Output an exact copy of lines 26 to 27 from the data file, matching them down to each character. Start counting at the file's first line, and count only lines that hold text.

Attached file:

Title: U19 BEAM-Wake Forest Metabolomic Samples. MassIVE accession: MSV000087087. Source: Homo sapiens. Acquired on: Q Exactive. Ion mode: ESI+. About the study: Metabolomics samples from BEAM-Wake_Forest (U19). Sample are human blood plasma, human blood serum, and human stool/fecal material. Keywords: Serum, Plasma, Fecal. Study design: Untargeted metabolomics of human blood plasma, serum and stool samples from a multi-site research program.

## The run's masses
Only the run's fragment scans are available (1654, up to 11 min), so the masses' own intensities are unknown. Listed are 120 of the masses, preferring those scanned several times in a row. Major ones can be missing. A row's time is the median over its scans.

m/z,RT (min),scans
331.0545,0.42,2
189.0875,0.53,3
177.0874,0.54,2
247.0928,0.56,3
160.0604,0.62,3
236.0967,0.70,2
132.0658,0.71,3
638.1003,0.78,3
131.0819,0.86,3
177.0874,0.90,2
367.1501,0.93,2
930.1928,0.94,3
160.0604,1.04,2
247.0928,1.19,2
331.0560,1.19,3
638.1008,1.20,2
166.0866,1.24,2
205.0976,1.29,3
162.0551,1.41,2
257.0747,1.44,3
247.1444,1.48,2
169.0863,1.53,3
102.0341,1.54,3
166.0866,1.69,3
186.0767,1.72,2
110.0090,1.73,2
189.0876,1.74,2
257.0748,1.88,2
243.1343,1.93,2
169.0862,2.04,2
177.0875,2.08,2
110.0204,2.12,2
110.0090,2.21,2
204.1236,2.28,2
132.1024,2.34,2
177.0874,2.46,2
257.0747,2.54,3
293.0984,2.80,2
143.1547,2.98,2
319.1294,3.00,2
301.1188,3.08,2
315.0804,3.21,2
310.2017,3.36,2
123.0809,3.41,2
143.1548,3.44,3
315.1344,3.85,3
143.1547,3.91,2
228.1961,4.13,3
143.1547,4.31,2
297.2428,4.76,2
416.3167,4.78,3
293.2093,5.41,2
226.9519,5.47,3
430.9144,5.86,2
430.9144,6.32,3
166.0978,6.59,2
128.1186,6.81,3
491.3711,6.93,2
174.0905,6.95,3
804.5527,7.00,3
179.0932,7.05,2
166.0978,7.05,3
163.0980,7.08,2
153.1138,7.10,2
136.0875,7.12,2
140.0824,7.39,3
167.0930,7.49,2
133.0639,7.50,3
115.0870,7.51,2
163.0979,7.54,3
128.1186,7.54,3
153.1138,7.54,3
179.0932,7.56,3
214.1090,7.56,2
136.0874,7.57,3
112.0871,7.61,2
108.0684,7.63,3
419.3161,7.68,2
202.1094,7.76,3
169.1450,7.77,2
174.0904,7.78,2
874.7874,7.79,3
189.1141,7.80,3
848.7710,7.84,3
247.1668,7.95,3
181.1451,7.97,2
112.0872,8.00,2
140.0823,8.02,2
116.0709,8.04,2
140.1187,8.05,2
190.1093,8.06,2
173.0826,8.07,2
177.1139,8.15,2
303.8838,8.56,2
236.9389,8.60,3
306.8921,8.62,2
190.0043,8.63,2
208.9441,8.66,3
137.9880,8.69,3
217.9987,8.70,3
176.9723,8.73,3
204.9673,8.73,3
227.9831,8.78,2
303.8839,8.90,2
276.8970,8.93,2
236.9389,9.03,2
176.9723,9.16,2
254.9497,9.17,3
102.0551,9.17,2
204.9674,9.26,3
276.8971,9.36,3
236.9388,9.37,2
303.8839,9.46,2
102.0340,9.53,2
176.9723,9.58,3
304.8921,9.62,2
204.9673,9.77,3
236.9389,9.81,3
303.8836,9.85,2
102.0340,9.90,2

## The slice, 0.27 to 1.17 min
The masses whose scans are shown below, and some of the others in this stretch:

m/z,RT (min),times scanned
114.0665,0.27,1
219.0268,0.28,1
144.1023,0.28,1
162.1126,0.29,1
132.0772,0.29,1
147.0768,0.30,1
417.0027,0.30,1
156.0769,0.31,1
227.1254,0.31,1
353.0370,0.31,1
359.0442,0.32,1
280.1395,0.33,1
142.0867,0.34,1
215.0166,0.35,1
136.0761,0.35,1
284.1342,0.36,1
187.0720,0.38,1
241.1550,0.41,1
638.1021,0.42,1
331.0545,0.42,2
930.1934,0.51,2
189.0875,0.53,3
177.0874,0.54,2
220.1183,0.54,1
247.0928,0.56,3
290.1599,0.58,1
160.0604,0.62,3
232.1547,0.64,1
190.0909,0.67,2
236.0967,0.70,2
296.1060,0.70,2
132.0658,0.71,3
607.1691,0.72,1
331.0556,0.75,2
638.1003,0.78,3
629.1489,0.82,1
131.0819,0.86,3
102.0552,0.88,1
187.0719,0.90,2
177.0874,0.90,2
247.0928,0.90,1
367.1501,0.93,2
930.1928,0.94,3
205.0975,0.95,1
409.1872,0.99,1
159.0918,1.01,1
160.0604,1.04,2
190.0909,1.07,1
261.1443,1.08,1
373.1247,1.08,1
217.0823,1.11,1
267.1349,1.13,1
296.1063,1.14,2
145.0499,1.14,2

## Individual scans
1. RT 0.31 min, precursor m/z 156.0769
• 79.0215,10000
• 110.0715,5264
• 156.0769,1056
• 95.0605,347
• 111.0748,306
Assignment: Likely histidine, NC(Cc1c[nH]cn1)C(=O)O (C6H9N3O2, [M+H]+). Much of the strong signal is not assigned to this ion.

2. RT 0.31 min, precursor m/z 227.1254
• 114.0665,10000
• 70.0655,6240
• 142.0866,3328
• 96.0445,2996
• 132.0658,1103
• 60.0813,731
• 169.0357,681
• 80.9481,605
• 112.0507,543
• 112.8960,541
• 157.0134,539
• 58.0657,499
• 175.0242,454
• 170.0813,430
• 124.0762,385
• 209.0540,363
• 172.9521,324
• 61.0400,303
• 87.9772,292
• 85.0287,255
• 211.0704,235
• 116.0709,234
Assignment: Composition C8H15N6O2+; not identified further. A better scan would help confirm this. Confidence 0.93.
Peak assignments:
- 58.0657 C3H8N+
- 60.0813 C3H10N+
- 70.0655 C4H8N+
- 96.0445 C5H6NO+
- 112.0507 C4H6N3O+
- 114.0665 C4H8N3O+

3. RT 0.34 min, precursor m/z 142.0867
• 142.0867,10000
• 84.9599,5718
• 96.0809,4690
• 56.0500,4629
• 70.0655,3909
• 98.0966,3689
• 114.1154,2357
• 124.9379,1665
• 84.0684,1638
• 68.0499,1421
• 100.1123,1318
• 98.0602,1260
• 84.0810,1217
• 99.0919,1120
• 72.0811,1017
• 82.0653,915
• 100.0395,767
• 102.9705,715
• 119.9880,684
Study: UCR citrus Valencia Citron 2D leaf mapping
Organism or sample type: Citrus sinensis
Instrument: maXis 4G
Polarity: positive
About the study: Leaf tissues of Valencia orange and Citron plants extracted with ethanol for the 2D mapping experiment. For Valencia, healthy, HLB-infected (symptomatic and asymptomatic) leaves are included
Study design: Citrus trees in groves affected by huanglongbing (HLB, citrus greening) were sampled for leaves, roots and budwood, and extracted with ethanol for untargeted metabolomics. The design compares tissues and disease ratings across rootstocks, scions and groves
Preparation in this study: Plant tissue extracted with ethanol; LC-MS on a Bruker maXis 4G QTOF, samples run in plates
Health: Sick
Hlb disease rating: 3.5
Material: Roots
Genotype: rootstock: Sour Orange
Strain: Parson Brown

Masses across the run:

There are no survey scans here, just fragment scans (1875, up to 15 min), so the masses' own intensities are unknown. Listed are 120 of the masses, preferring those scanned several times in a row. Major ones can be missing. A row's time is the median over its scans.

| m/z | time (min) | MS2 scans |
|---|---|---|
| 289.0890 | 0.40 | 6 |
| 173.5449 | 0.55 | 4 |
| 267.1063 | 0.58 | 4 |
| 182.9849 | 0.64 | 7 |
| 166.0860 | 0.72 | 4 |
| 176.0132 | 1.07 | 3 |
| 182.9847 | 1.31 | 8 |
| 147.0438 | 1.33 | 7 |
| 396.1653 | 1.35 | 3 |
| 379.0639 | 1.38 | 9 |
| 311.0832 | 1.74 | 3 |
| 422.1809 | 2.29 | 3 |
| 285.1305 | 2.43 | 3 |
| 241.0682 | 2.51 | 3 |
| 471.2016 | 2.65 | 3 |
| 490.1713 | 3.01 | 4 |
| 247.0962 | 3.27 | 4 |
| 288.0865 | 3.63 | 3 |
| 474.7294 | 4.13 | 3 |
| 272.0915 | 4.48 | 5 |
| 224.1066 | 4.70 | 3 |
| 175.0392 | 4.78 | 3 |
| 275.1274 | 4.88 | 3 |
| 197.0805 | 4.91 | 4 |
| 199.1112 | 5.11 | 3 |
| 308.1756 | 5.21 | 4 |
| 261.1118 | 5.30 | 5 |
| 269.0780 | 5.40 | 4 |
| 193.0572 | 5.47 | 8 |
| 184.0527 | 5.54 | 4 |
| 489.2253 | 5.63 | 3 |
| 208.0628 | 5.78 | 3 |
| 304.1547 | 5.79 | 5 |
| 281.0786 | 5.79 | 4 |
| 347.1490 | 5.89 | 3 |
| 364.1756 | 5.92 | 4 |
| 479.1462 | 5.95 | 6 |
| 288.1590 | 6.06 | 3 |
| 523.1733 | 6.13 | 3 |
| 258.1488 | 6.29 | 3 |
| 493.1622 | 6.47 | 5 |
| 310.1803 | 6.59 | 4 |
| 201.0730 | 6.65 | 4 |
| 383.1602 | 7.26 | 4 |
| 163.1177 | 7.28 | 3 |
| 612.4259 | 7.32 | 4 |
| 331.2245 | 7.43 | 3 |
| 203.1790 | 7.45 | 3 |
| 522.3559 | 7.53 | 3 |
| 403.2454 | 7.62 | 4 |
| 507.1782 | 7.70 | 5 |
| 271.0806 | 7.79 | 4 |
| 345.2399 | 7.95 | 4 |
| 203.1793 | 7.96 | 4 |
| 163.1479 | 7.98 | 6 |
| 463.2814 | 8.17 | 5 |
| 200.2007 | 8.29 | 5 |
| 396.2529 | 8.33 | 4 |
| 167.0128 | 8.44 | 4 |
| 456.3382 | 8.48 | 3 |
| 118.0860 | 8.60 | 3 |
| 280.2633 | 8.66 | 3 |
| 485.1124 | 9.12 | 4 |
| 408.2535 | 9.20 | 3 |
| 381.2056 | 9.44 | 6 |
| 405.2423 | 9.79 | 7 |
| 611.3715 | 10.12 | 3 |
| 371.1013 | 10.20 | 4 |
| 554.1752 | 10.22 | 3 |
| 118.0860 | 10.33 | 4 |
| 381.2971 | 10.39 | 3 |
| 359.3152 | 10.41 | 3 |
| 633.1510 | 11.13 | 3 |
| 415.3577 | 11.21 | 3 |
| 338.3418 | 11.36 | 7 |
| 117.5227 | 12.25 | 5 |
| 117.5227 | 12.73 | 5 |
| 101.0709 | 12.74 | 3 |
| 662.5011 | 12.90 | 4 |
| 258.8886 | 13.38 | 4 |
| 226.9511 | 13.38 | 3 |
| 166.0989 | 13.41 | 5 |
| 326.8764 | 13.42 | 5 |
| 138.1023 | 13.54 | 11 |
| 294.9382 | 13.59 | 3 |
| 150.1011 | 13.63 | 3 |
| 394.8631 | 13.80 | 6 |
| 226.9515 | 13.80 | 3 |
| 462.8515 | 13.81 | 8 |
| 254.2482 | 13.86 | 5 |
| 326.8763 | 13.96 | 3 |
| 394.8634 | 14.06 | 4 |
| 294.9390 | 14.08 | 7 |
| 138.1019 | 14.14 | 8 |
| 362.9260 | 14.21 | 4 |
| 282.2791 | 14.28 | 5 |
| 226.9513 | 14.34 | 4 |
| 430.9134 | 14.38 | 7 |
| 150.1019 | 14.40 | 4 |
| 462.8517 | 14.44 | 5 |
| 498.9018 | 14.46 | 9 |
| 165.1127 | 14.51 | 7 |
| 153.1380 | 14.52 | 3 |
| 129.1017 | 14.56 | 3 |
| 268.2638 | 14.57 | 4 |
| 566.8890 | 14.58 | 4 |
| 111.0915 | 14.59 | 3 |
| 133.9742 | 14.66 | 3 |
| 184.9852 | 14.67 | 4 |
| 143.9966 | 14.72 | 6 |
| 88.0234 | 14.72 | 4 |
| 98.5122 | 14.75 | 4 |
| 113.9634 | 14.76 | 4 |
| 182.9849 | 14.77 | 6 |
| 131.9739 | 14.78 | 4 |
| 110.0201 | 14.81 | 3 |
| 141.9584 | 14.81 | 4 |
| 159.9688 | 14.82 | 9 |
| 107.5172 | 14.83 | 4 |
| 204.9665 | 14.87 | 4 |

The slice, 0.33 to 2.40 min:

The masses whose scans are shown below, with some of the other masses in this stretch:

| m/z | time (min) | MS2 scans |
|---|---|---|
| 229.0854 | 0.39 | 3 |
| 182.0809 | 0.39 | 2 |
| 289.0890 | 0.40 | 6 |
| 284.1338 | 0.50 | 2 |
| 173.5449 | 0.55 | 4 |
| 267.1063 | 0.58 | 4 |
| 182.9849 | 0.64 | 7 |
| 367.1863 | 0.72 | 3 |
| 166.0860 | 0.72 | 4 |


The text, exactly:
169.0863,1.53,3
102.0341,1.54,3